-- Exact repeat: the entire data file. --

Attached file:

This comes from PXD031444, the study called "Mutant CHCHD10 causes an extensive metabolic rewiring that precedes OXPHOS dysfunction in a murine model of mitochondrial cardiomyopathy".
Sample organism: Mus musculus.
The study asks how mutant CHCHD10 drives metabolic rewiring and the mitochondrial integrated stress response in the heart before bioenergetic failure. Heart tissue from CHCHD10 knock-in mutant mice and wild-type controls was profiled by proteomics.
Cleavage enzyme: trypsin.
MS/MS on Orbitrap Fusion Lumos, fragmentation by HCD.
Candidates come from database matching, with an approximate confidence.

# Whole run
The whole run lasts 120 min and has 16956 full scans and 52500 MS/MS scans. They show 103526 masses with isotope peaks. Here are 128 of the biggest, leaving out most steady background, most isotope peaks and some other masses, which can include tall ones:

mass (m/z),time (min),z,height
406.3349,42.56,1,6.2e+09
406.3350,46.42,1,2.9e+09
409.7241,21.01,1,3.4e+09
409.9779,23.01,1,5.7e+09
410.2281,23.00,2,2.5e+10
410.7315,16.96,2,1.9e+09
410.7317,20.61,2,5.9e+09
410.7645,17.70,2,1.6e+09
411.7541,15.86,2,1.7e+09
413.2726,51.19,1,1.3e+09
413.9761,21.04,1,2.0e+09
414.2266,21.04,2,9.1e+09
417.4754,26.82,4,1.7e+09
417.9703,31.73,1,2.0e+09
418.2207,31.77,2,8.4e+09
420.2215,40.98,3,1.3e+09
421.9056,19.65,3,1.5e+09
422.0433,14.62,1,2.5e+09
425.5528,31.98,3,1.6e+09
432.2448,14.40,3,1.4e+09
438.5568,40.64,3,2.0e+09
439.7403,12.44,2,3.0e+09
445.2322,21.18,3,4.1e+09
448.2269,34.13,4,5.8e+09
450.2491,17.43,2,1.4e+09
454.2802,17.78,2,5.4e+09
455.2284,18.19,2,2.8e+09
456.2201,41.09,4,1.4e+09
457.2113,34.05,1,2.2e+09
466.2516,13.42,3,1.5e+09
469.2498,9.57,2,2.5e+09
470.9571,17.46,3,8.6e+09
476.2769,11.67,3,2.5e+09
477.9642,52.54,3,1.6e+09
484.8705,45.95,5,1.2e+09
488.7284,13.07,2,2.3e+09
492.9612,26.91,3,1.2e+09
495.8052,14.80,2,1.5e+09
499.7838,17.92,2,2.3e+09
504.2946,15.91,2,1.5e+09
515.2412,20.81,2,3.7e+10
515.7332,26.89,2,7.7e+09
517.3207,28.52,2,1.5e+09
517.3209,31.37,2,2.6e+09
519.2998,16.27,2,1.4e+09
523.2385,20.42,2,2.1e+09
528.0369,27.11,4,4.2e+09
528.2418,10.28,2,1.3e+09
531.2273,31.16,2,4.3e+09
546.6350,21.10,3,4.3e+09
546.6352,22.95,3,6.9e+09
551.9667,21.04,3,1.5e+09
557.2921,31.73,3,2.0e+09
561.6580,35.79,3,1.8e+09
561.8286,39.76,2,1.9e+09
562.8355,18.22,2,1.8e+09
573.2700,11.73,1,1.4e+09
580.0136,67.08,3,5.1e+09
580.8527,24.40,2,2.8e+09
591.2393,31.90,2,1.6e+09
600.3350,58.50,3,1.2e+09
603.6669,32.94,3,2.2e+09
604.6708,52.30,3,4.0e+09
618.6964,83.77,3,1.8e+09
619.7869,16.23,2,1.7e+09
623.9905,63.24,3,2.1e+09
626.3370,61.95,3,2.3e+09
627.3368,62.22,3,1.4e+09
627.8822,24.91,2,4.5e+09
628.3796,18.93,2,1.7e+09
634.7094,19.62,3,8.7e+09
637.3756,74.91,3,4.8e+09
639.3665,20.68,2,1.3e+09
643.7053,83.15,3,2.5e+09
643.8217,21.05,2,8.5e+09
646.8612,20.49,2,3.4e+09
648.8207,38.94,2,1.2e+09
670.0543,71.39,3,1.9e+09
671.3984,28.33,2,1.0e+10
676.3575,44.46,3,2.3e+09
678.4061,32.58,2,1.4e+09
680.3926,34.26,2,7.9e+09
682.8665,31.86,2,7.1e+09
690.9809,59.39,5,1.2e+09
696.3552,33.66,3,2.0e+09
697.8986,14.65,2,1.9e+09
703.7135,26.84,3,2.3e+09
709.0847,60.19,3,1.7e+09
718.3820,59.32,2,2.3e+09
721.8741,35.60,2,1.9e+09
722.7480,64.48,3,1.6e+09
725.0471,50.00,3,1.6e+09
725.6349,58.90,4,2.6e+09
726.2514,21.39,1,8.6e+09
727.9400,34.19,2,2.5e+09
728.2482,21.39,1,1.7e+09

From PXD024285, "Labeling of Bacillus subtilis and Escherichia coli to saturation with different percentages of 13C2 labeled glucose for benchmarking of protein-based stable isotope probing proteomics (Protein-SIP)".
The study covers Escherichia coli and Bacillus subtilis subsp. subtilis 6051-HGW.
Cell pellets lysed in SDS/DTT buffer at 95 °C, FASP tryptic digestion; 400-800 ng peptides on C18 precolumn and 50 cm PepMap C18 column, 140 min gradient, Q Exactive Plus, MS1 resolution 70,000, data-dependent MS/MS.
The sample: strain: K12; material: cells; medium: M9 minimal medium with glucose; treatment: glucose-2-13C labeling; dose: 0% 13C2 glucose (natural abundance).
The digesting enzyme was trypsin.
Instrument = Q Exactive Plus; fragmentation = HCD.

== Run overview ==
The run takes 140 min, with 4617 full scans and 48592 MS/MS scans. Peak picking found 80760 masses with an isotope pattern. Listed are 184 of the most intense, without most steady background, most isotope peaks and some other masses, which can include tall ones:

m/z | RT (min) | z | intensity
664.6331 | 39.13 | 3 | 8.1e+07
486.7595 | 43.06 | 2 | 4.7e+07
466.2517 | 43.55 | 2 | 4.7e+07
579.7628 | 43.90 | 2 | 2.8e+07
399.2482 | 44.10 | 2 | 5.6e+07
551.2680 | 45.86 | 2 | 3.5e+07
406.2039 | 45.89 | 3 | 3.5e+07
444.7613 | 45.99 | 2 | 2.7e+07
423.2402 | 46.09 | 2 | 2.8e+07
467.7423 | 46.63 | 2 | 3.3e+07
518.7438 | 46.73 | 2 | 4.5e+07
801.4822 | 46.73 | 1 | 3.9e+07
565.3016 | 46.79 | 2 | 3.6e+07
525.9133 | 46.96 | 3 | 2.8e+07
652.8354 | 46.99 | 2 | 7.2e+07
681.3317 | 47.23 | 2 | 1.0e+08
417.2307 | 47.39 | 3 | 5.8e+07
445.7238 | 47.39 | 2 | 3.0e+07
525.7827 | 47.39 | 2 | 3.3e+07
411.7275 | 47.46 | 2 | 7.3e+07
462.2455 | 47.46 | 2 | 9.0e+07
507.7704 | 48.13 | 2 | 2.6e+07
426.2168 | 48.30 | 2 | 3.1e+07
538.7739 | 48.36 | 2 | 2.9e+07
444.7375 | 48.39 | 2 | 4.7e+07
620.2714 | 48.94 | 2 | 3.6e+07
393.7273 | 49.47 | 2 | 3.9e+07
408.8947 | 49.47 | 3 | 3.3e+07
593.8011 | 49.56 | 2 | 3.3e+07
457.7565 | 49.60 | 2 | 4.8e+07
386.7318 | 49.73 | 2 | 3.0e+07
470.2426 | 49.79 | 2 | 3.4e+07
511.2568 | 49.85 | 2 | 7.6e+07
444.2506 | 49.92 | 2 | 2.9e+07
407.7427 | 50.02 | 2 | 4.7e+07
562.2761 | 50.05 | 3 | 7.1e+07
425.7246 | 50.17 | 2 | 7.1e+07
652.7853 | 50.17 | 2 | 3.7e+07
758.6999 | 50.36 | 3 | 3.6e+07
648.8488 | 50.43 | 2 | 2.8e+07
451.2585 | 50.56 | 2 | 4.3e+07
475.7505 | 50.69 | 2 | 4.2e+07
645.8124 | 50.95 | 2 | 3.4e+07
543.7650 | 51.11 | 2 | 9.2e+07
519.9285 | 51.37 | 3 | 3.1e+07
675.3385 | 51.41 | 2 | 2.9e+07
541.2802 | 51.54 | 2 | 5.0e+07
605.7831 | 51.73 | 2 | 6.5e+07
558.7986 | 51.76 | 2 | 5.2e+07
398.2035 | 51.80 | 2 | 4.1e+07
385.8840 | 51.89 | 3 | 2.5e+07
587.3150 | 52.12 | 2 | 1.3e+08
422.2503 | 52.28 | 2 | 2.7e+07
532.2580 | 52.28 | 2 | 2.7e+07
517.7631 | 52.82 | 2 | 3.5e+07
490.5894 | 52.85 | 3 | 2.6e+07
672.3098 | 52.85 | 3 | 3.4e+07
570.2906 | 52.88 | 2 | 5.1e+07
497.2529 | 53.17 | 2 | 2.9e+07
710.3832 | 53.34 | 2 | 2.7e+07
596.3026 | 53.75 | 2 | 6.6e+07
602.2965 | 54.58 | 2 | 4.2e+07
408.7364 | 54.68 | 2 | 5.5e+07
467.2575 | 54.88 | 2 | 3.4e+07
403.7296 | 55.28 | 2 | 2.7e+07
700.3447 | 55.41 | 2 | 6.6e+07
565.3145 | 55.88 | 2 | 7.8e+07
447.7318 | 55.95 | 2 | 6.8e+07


This comes from PXD031444, the study called "Mutant CHCHD10 causes an extensive metabolic rewiring that precedes OXPHOS dysfunction in a murine model of mitochondrial cardiomyopathy".
Sample organism: Mus musculus.
The study asks how mutant CHCHD10 drives metabolic rewiring and the mitochondrial integrated stress response in the heart before bioenergetic failure. Heart tissue from CHCHD10 knock-in mutant mice and wild-type controls was profiled by proteomics.
Cleavage enzyme: trypsin.
MS/MS on Orbitrap Fusion Lumos, fragmentation by HCD.
Candidates come from database matching, with an approximate confidence.

# Whole run
The whole run lasts 120 min and has 16956 full scans and 52500 MS/MS scans. They show 103526 masses with isotope peaks. Here are 128 of the biggest, leaving out most steady background, most isotope peaks and some other masses, which can include tall ones:

mass (m/z),time (min),z,height
406.3349,42.56,1,6.2e+09
406.3350,46.42,1,2.9e+09
409.7241,21.01,1,3.4e+09
409.9779,23.01,1,5.7e+09
410.2281,23.00,2,2.5e+10
410.7315,16.96,2,1.9e+09
410.7317,20.61,2,5.9e+09
410.7645,17.70,2,1.6e+09
411.7541,15.86,2,1.7e+09
413.2726,51.19,1,1.3e+09
413.9761,21.04,1,2.0e+09
414.2266,21.04,2,9.1e+09
417.4754,26.82,4,1.7e+09
417.9703,31.73,1,2.0e+09
418.2207,31.77,2,8.4e+09
420.2215,40.98,3,1.3e+09
421.9056,19.65,3,1.5e+09
422.0433,14.62,1,2.5e+09
425.5528,31.98,3,1.6e+09
432.2448,14.40,3,1.4e+09
438.5568,40.64,3,2.0e+09
439.7403,12.44,2,3.0e+09
445.2322,21.18,3,4.1e+09
448.2269,34.13,4,5.8e+09
450.2491,17.43,2,1.4e+09
454.2802,17.78,2,5.4e+09
455.2284,18.19,2,2.8e+09
456.2201,41.09,4,1.4e+09
457.2113,34.05,1,2.2e+09
466.2516,13.42,3,1.5e+09
469.2498,9.57,2,2.5e+09
470.9571,17.46,3,8.6e+09
476.2769,11.67,3,2.5e+09
477.9642,52.54,3,1.6e+09
484.8705,45.95,5,1.2e+09
488.7284,13.07,2,2.3e+09
492.9612,26.91,3,1.2e+09
495.8052,14.80,2,1.5e+09
499.7838,17.92,2,2.3e+09
504.2946,15.91,2,1.5e+09
515.2412,20.81,2,3.7e+10
515.7332,26.89,2,7.7e+09
517.3207,28.52,2,1.5e+09
517.3209,31.37,2,2.6e+09
519.2998,16.27,2,1.4e+09
523.2385,20.42,2,2.1e+09
528.0369,27.11,4,4.2e+09
528.2418,10.28,2,1.3e+09
531.2273,31.16,2,4.3e+09
546.6350,21.10,3,4.3e+09
546.6352,22.95,3,6.9e+09
551.9667,21.04,3,1.5e+09
557.2921,31.73,3,2.0e+09
561.6580,35.79,3,1.8e+09
561.8286,39.76,2,1.9e+09
562.8355,18.22,2,1.8e+09
573.2700,11.73,1,1.4e+09
580.0136,67.08,3,5.1e+09
580.8527,24.40,2,2.8e+09
591.2393,31.90,2,1.6e+09
600.3350,58.50,3,1.2e+09
603.6669,32.94,3,2.2e+09
604.6708,52.30,3,4.0e+09
618.6964,83.77,3,1.8e+09
619.7869,16.23,2,1.7e+09
623.9905,63.24,3,2.1e+09
626.3370,61.95,3,2.3e+09
627.3368,62.22,3,1.4e+09
627.8822,24.91,2,4.5e+09
628.3796,18.93,2,1.7e+09
634.7094,19.62,3,8.7e+09
637.3756,74.91,3,4.8e+09
639.3665,20.68,2,1.3e+09
643.7053,83.15,3,2.5e+09
643.8217,21.05,2,8.5e+09
646.8612,20.49,2,3.4e+09
648.8207,38.94,2,1.2e+09
670.0543,71.39,3,1.9e+09
671.3984,28.33,2,1.0e+10
676.3575,44.46,3,2.3e+09
678.4061,32.58,2,1.4e+09
680.3926,34.26,2,7.9e+09
682.8665,31.86,2,7.1e+09
690.9809,59.39,5,1.2e+09
696.3552,33.66,3,2.0e+09
697.8986,14.65,2,1.9e+09
703.7135,26.84,3,2.3e+09
709.0847,60.19,3,1.7e+09
718.3820,59.32,2,2.3e+09
721.8741,35.60,2,1.9e+09
722.7480,64.48,3,1.6e+09
725.0471,50.00,3,1.6e+09
725.6349,58.90,4,2.6e+09
726.2514,21.39,1,8.6e+09
727.9400,34.19,2,2.5e+09
728.2482,21.39,1,1.7e+09

From PXD024285, "Labeling of Bacillus subtilis and Escherichia coli to saturation with different percentages of 13C2 labeled glucose for benchmarking of protein-based stable isotope probing proteomics (Protein-SIP)".
The study covers Escherichia coli and Bacillus subtilis subsp. subtilis 6051-HGW.
Cell pellets lysed in SDS/DTT buffer at 95 °C, FASP tryptic digestion; 400-800 ng peptides on C18 precolumn and 50 cm PepMap C18 column, 140 min gradient, Q Exactive Plus, MS1 resolution 70,000, data-dependent MS/MS.
The sample: strain: K12; material: cells; medium: M9 minimal medium with glucose; treatment: glucose-2-13C labeling; dose: 0% 13C2 glucose (natural abundance).
The digesting enzyme was trypsin.
Instrument = Q Exactive Plus; fragmentation = HCD.

== Run overview ==
The run takes 140 min, with 4617 full scans and 48592 MS/MS scans. Peak picking found 80760 masses with an isotope pattern. Listed are 184 of the most intense, without most steady background, most isotope peaks and some other masses, which can include tall ones:

m/z | RT (min) | z | intensity
664.6331 | 39.13 | 3 | 8.1e+07
486.7595 | 43.06 | 2 | 4.7e+07
466.2517 | 43.55 | 2 | 4.7e+07
579.7628 | 43.90 | 2 | 2.8e+07
399.2482 | 44.10 | 2 | 5.6e+07
551.2680 | 45.86 | 2 | 3.5e+07
406.2039 | 45.89 | 3 | 3.5e+07
444.7613 | 45.99 | 2 | 2.7e+07
423.2402 | 46.09 | 2 | 2.8e+07
467.7423 | 46.63 | 2 | 3.3e+07
518.7438 | 46.73 | 2 | 4.5e+07
801.4822 | 46.73 | 1 | 3.9e+07
565.3016 | 46.79 | 2 | 3.6e+07
525.9133 | 46.96 | 3 | 2.8e+07
652.8354 | 46.99 | 2 | 7.2e+07
681.3317 | 47.23 | 2 | 1.0e+08
417.2307 | 47.39 | 3 | 5.8e+07
445.7238 | 47.39 | 2 | 3.0e+07
525.7827 | 47.39 | 2 | 3.3e+07
411.7275 | 47.46 | 2 | 7.3e+07
462.2455 | 47.46 | 2 | 9.0e+07
507.7704 | 48.13 | 2 | 2.6e+07
426.2168 | 48.30 | 2 | 3.1e+07
538.7739 | 48.36 | 2 | 2.9e+07
444.7375 | 48.39 | 2 | 4.7e+07
620.2714 | 48.94 | 2 | 3.6e+07
393.7273 | 49.47 | 2 | 3.9e+07
408.8947 | 49.47 | 3 | 3.3e+07
593.8011 | 49.56 | 2 | 3.3e+07
457.7565 | 49.60 | 2 | 4.8e+07
386.7318 | 49.73 | 2 | 3.0e+07
470.2426 | 49.79 | 2 | 3.4e+07
511.2568 | 49.85 | 2 | 7.6e+07
444.2506 | 49.92 | 2 | 2.9e+07
407.7427 | 50.02 | 2 | 4.7e+07
562.2761 | 50.05 | 3 | 7.1e+07
425.7246 | 50.17 | 2 | 7.1e+07
652.7853 | 50.17 | 2 | 3.7e+07
758.6999 | 50.36 | 3 | 3.6e+07
648.8488 | 50.43 | 2 | 2.8e+07
451.2585 | 50.56 | 2 | 4.3e+07
475.7505 | 50.69 | 2 | 4.2e+07
645.8124 | 50.95 | 2 | 3.4e+07
543.7650 | 51.11 | 2 | 9.2e+07
519.9285 | 51.37 | 3 | 3.1e+07
675.3385 | 51.41 | 2 | 2.9e+07
541.2802 | 51.54 | 2 | 5.0e+07
605.7831 | 51.73 | 2 | 6.5e+07
558.7986 | 51.76 | 2 | 5.2e+07
398.2035 | 51.80 | 2 | 4.1e+07
385.8840 | 51.89 | 3 | 2.5e+07
587.3150 | 52.12 | 2 | 1.3e+08
422.2503 | 52.28 | 2 | 2.7e+07
532.2580 | 52.28 | 2 | 2.7e+07
517.7631 | 52.82 | 2 | 3.5e+07
490.5894 | 52.85 | 3 | 2.6e+07
672.3098 | 52.85 | 3 | 3.4e+07
570.2906 | 52.88 | 2 | 5.1e+07
497.2529 | 53.17 | 2 | 2.9e+07
710.3832 | 53.34 | 2 | 2.7e+07
596.3026 | 53.75 | 2 | 6.6e+07
602.2965 | 54.58 | 2 | 4.2e+07
408.7364 | 54.68 | 2 | 5.5e+07
467.2575 | 54.88 | 2 | 3.4e+07
403.7296 | 55.28 | 2 | 2.7e+07
700.3447 | 55.41 | 2 | 6.6e+07
565.3145 | 55.88 | 2 | 7.8e+07
447.7318 | 55.95 | 2 | 6.8e+07